Some people aren’t celebrating Mahershala Ali as the first Muslim to win an Oscar: let’s talk about anti-Ahmadi discrimination

by Ayesha Mehta

After years of disappointment with the Oscars disregarding diverse talent, and the growing frustration that Hollywood only tells black stories in the context of historical trauma and racist brutality, Mahershala Ali’s win for his role in a film about the contemporary experience of a young, gay, African-American was a moment brimming with significance. It was made richer still as Ali became the first Muslim actor to win an Academy Award at the same time as the Trump administration sought to uphold its Islamaphobic travel ban. Yet, amongst some Muslims, this achievement was not celebrated because Ali is an Ahmadi Muslim.  His win shines a light on anti-Ahmadi discrimination as it exists around the world.

Mirza Ghulam Ahmad

The Ahmadiyya Jama’at was founded by Mirza Ghulam Ahmad in nineteenth century Punjab, British India. Members of the community are known as Ahmadis, or pejoratively as Qadianis. They identify as Muslim, believe in the five pillars of Islam, and they are all but indistinguishable from other Muslims in how they practice. The Ahmadiyya have been at the forefront of Muslim proselytising efforts across the world, establishing sizeable communities in Southeast Asia, West Africa, and the US. However, they are commonly regarded as heretics by other Muslims because of Ghulam Ahmad’s claim to be both the Mahdi and Promised Messiah. This position is controversial as it is seen to violate the principle that Muhammad was the final Prophet and that there could be no new Prophets after him. While Ghulam Ahmad himself stressed that he was a ‘shadow’ Prophet and so did not have the power to create new laws, this distinction is not appreciated by opponents of the Ahmadiyya.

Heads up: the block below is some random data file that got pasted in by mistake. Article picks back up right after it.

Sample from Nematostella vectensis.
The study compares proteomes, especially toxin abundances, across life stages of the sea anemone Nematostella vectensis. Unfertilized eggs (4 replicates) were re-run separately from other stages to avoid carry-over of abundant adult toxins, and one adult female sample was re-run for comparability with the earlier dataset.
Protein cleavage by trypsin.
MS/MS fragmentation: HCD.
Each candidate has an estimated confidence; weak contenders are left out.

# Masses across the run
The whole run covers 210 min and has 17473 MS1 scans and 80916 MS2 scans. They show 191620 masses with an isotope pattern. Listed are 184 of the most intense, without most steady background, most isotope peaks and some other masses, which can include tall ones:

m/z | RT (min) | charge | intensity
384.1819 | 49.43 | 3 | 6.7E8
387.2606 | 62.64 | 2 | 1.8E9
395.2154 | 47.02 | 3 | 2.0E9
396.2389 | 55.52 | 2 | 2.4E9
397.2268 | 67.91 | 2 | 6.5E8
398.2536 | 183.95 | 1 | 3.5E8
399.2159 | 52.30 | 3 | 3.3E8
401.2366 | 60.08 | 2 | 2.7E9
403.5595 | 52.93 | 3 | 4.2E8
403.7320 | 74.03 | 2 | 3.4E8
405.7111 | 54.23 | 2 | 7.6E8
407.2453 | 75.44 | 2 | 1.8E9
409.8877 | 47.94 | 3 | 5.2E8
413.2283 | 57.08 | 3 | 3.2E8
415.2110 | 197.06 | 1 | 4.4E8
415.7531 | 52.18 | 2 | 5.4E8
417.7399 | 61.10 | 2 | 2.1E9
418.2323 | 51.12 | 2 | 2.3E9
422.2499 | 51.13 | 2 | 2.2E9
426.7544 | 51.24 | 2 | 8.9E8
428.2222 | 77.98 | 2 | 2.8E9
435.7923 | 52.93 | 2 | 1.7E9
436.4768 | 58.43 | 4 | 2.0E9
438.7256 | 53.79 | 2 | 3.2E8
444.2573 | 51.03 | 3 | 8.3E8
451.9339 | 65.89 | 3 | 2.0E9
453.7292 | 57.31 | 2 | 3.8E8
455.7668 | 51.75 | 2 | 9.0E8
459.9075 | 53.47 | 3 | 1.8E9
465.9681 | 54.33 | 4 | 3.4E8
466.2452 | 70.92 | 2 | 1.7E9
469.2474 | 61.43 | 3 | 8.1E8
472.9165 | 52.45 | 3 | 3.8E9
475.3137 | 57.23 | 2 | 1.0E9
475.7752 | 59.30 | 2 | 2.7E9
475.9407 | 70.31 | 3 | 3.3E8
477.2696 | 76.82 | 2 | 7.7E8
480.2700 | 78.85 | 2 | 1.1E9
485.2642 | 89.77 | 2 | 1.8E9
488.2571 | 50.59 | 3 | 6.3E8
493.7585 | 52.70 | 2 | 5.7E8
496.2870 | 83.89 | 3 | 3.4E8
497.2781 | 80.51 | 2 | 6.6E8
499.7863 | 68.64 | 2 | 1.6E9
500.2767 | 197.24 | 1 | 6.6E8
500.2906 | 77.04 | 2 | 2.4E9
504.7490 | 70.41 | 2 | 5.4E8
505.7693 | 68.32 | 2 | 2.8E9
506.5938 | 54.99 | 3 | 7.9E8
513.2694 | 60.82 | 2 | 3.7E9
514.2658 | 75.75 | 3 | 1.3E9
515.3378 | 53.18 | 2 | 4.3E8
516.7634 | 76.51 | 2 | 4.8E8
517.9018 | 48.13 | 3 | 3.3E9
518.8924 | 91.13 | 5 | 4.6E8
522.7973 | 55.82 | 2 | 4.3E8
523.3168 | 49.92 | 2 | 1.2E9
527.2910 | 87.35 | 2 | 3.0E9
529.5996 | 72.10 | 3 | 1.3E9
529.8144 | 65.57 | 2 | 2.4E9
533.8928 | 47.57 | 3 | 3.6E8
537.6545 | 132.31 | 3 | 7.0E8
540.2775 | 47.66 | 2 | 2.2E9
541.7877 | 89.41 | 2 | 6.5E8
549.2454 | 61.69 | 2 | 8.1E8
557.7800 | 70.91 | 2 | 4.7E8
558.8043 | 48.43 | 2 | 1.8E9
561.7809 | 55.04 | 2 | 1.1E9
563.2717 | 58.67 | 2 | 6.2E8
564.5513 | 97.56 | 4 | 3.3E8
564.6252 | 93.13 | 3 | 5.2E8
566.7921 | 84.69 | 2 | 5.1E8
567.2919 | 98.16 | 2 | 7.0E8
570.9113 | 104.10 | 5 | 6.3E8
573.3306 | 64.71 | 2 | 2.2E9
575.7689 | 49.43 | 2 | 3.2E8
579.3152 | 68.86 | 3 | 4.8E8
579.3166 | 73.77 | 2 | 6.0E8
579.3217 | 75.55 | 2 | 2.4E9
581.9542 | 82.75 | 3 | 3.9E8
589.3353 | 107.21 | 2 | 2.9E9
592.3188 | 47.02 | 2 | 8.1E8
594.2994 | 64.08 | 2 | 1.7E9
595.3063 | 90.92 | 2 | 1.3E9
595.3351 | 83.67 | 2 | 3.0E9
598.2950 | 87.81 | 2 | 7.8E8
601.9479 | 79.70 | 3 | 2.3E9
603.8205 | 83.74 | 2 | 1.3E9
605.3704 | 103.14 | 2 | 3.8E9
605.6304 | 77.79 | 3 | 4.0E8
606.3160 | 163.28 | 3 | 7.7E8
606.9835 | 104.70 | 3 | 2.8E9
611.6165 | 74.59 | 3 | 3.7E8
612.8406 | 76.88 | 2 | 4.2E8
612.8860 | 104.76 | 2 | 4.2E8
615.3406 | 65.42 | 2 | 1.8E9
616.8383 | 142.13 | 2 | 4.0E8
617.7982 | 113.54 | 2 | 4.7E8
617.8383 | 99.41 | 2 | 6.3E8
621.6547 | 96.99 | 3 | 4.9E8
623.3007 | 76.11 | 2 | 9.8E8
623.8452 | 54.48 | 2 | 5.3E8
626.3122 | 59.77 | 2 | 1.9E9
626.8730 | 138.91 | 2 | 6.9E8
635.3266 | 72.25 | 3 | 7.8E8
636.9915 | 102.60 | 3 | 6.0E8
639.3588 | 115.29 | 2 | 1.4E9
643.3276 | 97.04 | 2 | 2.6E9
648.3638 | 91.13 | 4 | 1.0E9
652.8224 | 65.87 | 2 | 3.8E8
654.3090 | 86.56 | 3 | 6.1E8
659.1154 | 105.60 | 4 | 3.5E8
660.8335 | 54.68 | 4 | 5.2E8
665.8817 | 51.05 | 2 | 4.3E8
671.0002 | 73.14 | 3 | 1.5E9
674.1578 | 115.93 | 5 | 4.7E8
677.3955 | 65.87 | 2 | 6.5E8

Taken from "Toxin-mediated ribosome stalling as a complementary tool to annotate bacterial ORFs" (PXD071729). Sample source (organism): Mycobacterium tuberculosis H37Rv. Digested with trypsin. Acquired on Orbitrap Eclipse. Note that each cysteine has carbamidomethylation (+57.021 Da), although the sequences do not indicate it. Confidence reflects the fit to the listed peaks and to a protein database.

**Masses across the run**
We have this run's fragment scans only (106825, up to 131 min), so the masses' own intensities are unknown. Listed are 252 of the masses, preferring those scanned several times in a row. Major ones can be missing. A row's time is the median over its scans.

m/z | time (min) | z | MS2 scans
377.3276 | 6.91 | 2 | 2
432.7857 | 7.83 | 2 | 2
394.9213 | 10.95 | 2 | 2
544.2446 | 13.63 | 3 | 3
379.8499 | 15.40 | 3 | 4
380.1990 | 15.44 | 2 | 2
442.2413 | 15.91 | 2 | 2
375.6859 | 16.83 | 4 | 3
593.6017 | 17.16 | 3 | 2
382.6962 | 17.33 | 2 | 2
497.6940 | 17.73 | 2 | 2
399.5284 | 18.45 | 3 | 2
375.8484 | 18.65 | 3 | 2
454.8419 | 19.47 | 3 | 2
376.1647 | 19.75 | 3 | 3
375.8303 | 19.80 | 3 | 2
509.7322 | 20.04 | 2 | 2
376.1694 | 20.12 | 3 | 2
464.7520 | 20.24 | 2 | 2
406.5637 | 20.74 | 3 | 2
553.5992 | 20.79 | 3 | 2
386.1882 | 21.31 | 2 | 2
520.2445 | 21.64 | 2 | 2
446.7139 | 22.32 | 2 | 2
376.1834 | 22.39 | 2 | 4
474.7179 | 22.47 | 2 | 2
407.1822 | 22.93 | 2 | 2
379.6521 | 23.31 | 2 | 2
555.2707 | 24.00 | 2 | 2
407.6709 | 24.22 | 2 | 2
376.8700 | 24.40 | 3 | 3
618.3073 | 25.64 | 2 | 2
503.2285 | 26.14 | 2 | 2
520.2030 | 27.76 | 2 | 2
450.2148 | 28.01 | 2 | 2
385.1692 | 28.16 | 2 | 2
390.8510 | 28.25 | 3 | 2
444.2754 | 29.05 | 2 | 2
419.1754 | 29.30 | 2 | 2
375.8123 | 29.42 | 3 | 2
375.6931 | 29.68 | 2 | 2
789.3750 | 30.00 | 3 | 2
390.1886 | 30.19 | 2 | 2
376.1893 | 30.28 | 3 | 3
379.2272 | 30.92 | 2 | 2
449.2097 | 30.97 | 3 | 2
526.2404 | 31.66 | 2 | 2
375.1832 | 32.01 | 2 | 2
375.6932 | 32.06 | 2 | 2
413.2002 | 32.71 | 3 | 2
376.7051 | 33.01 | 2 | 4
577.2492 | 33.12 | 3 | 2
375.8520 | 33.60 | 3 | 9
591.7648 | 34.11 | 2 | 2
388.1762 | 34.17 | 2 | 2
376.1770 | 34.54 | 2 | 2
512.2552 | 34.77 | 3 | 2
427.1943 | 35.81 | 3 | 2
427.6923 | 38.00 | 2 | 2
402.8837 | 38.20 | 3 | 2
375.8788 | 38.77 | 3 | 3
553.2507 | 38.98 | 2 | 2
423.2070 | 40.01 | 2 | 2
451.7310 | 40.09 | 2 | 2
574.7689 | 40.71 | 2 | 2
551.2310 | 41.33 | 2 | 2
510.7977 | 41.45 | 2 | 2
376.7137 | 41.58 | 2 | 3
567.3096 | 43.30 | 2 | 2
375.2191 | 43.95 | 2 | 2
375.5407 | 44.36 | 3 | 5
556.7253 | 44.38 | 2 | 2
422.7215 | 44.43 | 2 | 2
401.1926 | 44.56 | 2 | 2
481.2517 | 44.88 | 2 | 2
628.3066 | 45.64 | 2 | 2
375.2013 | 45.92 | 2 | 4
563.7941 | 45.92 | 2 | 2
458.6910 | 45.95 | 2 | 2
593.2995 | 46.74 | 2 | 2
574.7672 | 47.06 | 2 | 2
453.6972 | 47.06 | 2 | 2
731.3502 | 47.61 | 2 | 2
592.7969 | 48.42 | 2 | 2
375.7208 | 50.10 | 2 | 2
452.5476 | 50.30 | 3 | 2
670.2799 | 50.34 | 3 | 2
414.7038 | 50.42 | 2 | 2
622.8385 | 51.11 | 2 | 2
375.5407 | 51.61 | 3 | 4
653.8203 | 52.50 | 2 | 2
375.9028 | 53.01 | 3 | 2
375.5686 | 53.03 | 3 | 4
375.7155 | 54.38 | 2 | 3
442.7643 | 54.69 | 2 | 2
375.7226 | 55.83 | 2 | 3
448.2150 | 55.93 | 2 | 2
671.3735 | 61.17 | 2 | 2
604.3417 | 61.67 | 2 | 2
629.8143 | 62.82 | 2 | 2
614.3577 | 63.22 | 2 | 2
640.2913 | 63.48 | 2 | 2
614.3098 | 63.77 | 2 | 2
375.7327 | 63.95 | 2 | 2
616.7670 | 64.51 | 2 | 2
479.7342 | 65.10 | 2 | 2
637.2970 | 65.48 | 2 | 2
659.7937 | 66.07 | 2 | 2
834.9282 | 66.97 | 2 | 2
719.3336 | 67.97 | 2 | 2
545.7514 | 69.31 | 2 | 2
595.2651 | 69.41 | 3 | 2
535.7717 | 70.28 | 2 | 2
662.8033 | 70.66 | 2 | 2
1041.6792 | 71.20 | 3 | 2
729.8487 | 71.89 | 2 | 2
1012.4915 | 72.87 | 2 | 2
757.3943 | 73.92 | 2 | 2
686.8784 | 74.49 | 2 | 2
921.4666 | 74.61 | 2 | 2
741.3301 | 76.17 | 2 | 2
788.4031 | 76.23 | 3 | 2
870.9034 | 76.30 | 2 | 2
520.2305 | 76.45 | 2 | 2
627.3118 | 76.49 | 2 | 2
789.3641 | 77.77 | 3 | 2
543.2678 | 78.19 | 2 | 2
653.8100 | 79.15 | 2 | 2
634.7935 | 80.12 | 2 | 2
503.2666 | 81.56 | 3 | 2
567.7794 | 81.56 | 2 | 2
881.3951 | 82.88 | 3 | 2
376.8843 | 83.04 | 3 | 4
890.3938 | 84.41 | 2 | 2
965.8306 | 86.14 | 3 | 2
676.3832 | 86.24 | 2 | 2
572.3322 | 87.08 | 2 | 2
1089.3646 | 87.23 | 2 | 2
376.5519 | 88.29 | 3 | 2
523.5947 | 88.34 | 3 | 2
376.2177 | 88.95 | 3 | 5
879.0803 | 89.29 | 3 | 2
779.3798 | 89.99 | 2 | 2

Their persecution is most visible in Pakistan, where the largest number of Ahmadis live. Pakistan’s Ahmadis were declared non-Muslim via a constitutional amendment in 1974. A decade later, in the context of the passing of laws designed to carry more severe punishments for blasphemy, their right to call themselves Muslim and to publicly practice their religion was criminalised. While there have been no executions for blasphemy, Ahmadis and other religious minorities in Pakistan are routinely harassed, attacked, and killed at the hands of vigilantes, often with the tacit support of the police.

Maleeha Lodhi, Pakistan’s Representative to the United Nations, commented ‘that’s a first’ in a retweet recognising Mahershala Ali’s historic achievement. The deletion of that tweet has been seen as emblematic of the prejudice that Ahmadis in Pakistan face on a daily basis. Whatever Lodhi’s personal motivations, it should be remembered that it is not only Ahmadis in Pakistan that face danger. Those that are seen to speak out in support of victimised minority groups have also paid with their lives. In 2011, Governor of Punjab Salman Taseer was assassinated by one of his bodyguards who claimed that he acted in response to Taseer’s criticism of the blasphemy laws. Less than two months later, Shahbaz Bhatti, another high-profile critic of the country’s blasphemy laws and the Minister for Minority Affairs, was also assassinated.

The headquarters of the Ahmadiyya moved from Pakistan to the UK in the 1980s after anti-Ahmadi legislation rendered the Khalifa unable to provide leadership to the community. However, whilst the community are free from state-sanctioned violence here in the UK, that is not to say that they have been able to escape the animosity of other Muslims entirely. The most extreme example of this was the murder of Asad Shah in Glasgow in March 2016. His killer, Tanveer Ahmed, admitted to being motivated by sectarianism, and sources close to him claimed that he had been inspired by Mumtaz Qadri, the assassin of Salman Taseer. Aamer Anwar, a prominent human rights lawyer, received death threats after calling for Scotland’s Muslim community to unite in condemning the murder.